The tribe has been a strong advocate in the effort to ensure that Connecticut’s communities get a greater share of slots revenues. It proposed a successful initiative to modify the funding formula so that communities most affected by the casinos receive additional funds from the Pequot-Mohegan Fund.
In addition, the Mohegan Tribe pays $500,000 each year to the town of Montville in lieu of taxes. The Mohegan Tribe is a partner in the Community Economic Development Fund. The revolving loan program will help regional small businesses create jobs. The tribe is the first and only non-bank investor in such a program in Connecticut.
The Mohegan Tribe has used gaming to generate revenue for economic development of the Tribe, its members, and the surrounding communities. Mohegan Sun employs about 10,000 individuals internally, while buying supplies and services from hundreds of small and medium-sized vendors and local companies that also employ thousands of individuals. Employees of the Tribes and Casinos pay all federal and state income taxes as well as other employment taxes, providing tens of millions of dollars to the state and federal governments.
As mandated by federal law and the Mohegan Tribe’s Constitution and laws, profits from Native American gaming go to support the health, education, welfare, and infrastructure of tribal governments. Although tribes are entitled to certain federal grants, by 1997 the Mohegan Tribe was in a position to return or reject funds. That year, it turned back $2.2 million in grant funds to the Department of Housing and Urban Development (HUD) to be redistributed to other Native American nations.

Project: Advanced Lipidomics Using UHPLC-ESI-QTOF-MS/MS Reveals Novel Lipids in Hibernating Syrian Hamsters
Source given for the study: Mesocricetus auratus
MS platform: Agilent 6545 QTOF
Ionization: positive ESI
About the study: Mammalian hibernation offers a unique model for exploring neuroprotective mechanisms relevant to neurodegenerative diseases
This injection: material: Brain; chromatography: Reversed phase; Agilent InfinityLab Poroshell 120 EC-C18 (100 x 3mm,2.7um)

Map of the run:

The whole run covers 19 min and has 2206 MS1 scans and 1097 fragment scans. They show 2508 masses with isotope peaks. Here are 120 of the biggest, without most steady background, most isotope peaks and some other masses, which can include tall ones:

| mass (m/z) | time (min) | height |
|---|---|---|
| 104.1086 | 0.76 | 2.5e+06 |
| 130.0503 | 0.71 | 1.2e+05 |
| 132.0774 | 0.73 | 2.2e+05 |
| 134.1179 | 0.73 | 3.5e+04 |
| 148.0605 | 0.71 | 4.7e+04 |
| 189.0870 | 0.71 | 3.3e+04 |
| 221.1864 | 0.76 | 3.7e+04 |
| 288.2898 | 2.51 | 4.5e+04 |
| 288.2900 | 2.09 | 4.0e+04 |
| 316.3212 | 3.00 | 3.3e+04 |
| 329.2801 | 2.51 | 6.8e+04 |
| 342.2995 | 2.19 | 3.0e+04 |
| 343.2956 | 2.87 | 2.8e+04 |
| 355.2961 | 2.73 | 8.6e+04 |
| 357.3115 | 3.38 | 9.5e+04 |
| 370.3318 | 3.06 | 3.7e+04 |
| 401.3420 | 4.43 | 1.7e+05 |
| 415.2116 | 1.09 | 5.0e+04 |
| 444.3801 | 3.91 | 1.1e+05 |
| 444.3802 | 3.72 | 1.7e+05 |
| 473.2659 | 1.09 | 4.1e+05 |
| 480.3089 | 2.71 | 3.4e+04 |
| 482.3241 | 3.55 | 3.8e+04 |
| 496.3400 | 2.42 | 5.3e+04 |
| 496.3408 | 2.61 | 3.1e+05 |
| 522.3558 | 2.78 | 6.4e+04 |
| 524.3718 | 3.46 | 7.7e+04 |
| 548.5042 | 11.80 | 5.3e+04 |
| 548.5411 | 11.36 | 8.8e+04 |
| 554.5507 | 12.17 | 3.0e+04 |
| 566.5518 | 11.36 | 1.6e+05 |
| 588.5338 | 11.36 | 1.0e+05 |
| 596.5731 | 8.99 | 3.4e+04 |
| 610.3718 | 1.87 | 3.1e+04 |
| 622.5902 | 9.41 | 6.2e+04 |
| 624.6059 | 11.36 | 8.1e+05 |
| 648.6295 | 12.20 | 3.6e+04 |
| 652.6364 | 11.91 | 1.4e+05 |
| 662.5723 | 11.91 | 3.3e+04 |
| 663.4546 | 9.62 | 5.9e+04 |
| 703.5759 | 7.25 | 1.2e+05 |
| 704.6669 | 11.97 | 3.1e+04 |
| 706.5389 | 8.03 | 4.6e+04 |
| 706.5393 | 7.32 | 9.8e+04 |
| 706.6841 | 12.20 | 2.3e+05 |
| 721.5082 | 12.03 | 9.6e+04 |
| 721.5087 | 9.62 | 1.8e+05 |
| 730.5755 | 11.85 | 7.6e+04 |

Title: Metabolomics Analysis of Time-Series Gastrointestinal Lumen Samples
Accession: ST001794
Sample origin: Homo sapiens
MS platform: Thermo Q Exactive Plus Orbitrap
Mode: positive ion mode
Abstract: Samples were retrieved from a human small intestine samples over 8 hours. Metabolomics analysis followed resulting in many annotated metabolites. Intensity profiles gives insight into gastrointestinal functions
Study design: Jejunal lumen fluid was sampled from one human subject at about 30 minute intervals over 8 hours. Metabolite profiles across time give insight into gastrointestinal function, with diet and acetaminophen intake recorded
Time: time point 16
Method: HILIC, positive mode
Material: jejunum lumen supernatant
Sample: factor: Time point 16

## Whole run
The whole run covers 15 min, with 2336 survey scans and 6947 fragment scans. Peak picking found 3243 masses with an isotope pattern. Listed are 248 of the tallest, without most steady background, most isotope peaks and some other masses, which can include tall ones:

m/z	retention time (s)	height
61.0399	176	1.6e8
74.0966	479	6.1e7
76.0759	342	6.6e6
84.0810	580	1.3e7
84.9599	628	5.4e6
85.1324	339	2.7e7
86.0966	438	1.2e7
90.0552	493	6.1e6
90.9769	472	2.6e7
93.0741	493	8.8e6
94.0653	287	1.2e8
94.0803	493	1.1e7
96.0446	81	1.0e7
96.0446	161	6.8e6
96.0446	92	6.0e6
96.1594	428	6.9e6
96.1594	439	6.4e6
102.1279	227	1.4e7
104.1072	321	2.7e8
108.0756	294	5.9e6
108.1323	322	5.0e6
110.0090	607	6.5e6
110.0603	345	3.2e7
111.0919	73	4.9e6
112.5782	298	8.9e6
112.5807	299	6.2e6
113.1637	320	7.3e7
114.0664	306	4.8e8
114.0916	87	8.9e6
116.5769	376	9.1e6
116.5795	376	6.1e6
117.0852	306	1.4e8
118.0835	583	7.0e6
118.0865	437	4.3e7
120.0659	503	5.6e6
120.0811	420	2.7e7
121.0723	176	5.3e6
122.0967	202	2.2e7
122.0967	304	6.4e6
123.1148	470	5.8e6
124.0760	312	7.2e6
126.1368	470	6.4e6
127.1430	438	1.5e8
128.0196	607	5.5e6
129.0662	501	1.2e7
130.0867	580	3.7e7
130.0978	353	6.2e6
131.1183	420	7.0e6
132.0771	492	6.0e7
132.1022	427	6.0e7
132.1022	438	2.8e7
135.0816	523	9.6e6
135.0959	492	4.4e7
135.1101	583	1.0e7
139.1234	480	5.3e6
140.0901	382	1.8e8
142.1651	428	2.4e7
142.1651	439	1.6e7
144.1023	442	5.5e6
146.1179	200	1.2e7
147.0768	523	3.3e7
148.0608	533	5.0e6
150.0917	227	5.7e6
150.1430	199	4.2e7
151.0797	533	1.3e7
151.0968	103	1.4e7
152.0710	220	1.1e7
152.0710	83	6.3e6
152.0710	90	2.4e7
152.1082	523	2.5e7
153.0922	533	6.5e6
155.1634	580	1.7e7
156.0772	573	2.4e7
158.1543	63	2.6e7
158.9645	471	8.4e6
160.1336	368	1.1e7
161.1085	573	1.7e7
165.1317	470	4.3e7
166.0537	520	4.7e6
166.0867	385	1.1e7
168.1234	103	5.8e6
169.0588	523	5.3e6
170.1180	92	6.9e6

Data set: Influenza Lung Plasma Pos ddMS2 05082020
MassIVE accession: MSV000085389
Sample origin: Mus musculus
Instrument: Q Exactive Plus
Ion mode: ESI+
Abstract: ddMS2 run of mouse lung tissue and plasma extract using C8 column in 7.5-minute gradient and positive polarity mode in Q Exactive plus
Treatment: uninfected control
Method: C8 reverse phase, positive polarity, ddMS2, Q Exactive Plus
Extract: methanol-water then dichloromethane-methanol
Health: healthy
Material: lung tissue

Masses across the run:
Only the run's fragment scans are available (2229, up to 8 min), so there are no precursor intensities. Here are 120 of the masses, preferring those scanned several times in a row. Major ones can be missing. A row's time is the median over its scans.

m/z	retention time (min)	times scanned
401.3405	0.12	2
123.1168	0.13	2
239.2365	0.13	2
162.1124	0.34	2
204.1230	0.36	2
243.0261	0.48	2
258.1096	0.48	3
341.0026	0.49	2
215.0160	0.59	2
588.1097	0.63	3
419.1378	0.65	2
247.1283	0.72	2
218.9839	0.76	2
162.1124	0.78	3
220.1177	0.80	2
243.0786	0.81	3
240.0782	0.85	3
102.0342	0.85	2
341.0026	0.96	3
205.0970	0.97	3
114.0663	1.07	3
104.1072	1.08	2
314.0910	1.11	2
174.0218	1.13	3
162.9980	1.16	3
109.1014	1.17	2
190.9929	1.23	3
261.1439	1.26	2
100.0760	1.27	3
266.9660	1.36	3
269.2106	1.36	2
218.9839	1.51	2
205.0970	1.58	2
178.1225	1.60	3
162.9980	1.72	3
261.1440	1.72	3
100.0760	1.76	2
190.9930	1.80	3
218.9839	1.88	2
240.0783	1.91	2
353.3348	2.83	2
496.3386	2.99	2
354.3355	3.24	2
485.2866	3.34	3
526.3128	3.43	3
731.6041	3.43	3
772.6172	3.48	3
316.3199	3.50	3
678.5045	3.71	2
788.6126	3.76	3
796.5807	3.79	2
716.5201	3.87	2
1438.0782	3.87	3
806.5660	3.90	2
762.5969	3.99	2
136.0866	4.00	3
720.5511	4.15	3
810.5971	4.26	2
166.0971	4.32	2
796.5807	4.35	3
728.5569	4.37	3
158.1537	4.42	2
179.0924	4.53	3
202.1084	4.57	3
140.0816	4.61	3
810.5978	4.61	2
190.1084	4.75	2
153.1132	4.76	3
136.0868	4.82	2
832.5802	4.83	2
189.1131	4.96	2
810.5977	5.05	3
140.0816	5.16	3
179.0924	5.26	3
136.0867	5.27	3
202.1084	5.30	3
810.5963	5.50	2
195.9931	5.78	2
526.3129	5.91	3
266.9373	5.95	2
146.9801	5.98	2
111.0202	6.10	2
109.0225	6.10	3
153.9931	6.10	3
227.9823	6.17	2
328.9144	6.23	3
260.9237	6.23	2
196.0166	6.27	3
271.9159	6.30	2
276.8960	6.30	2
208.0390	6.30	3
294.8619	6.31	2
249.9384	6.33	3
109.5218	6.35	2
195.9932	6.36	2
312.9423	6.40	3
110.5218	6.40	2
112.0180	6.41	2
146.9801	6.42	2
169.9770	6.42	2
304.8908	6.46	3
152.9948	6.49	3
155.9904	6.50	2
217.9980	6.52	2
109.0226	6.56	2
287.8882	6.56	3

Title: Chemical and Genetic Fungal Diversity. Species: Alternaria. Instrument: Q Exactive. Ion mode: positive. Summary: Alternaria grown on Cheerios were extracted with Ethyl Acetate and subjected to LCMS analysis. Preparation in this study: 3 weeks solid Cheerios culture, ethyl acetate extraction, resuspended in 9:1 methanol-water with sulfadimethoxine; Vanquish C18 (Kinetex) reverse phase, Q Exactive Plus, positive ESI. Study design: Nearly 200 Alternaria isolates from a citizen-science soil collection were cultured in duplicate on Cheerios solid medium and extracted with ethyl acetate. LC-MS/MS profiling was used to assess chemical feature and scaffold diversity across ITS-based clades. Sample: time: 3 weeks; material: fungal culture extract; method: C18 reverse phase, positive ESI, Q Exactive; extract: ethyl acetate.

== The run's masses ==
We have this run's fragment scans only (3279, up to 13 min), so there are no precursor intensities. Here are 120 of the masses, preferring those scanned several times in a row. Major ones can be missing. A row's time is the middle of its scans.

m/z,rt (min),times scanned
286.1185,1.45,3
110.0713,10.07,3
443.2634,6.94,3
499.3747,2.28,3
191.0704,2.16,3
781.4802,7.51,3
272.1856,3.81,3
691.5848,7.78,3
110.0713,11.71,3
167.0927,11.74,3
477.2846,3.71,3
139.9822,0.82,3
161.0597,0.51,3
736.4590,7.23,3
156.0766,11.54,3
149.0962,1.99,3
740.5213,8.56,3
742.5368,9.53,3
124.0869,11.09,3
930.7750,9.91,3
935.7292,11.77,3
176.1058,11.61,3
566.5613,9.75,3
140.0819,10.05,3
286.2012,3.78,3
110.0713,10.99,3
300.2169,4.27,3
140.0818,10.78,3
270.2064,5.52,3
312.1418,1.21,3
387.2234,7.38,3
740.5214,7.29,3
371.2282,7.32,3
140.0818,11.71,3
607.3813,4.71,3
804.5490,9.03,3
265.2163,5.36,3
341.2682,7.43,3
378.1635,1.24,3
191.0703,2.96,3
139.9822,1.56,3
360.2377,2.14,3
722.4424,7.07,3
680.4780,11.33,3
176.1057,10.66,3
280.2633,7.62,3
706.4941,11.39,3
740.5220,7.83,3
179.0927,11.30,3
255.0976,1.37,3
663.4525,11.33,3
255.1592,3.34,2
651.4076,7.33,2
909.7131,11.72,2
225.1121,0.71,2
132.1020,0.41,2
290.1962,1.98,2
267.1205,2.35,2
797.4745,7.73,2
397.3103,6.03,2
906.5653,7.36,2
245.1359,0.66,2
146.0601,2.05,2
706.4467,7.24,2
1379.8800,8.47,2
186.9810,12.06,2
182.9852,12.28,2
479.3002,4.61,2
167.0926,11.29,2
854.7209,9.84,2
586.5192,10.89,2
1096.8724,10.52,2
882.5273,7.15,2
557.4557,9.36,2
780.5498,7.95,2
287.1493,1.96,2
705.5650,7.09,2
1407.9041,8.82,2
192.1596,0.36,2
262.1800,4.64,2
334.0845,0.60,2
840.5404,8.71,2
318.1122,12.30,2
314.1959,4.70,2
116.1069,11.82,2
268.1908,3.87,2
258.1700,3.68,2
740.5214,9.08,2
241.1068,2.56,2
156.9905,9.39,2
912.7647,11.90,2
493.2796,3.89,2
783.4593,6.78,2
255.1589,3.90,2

Since its opening in October 1996, the Mohegan Sun has generated substantial revenues for Connecticut’s economy:
- Approximately $2.5 billion in slot revenue contributions to the State of Connecticut
- Over $4 billion is salaries, wages and benefits for employees
- Over $6 billion in goods and services
- Over $200 million in state taxes
- Over $65 million in state services
- Over $18 million in charitable donations
- Emma Baker, revived the Green Corn Ceremony and served as tribal chairperson
- Fidelia Hoscott Fielding (1827–1908), last native speaker of the Mohegan-Pequot language
- John E. Hamilton (1897-1988), Grand Sachem Chief Rolling Cloud, Indian rights activist
- Samson Occom (1723–1792), Presbyterian minister who helped move the Brothertown Indians to New York state
- Gladys Tantaquidgeon (1899–2005), anthropologist, herbalist, co-founder of the Tantaquidgeon Museum
- Uncas (c. 1588 – c. 1683), first sachem of the Mohegan
- Mahomet Weyonomon, a sachem who traveled to England in 1735 to seek better and fair treatment of his people
- Mohegan people
- Mahican – tribe with similar name
- The Last of the Mohicans, historical fiction of a tribe with similar name
- Mohegan Nation (Connecticut) Land Claim Settlement Act, Pub. L. No. 103-377, § 2, 108 Stat. 3501 (1994) (codified at 25 U.S.C. § 1775 (2006))
- "Our Vision." The Mohegan Tribe. Retrieved 6 Dec 2011.
- The Mohegan Tribe, official website
- Mohegan Nation (Connecticut) Land Claims Settlement, Pub. L. No. 103-377, 108 Stat. 3501 (codified at 25 U.S.C. § 1775)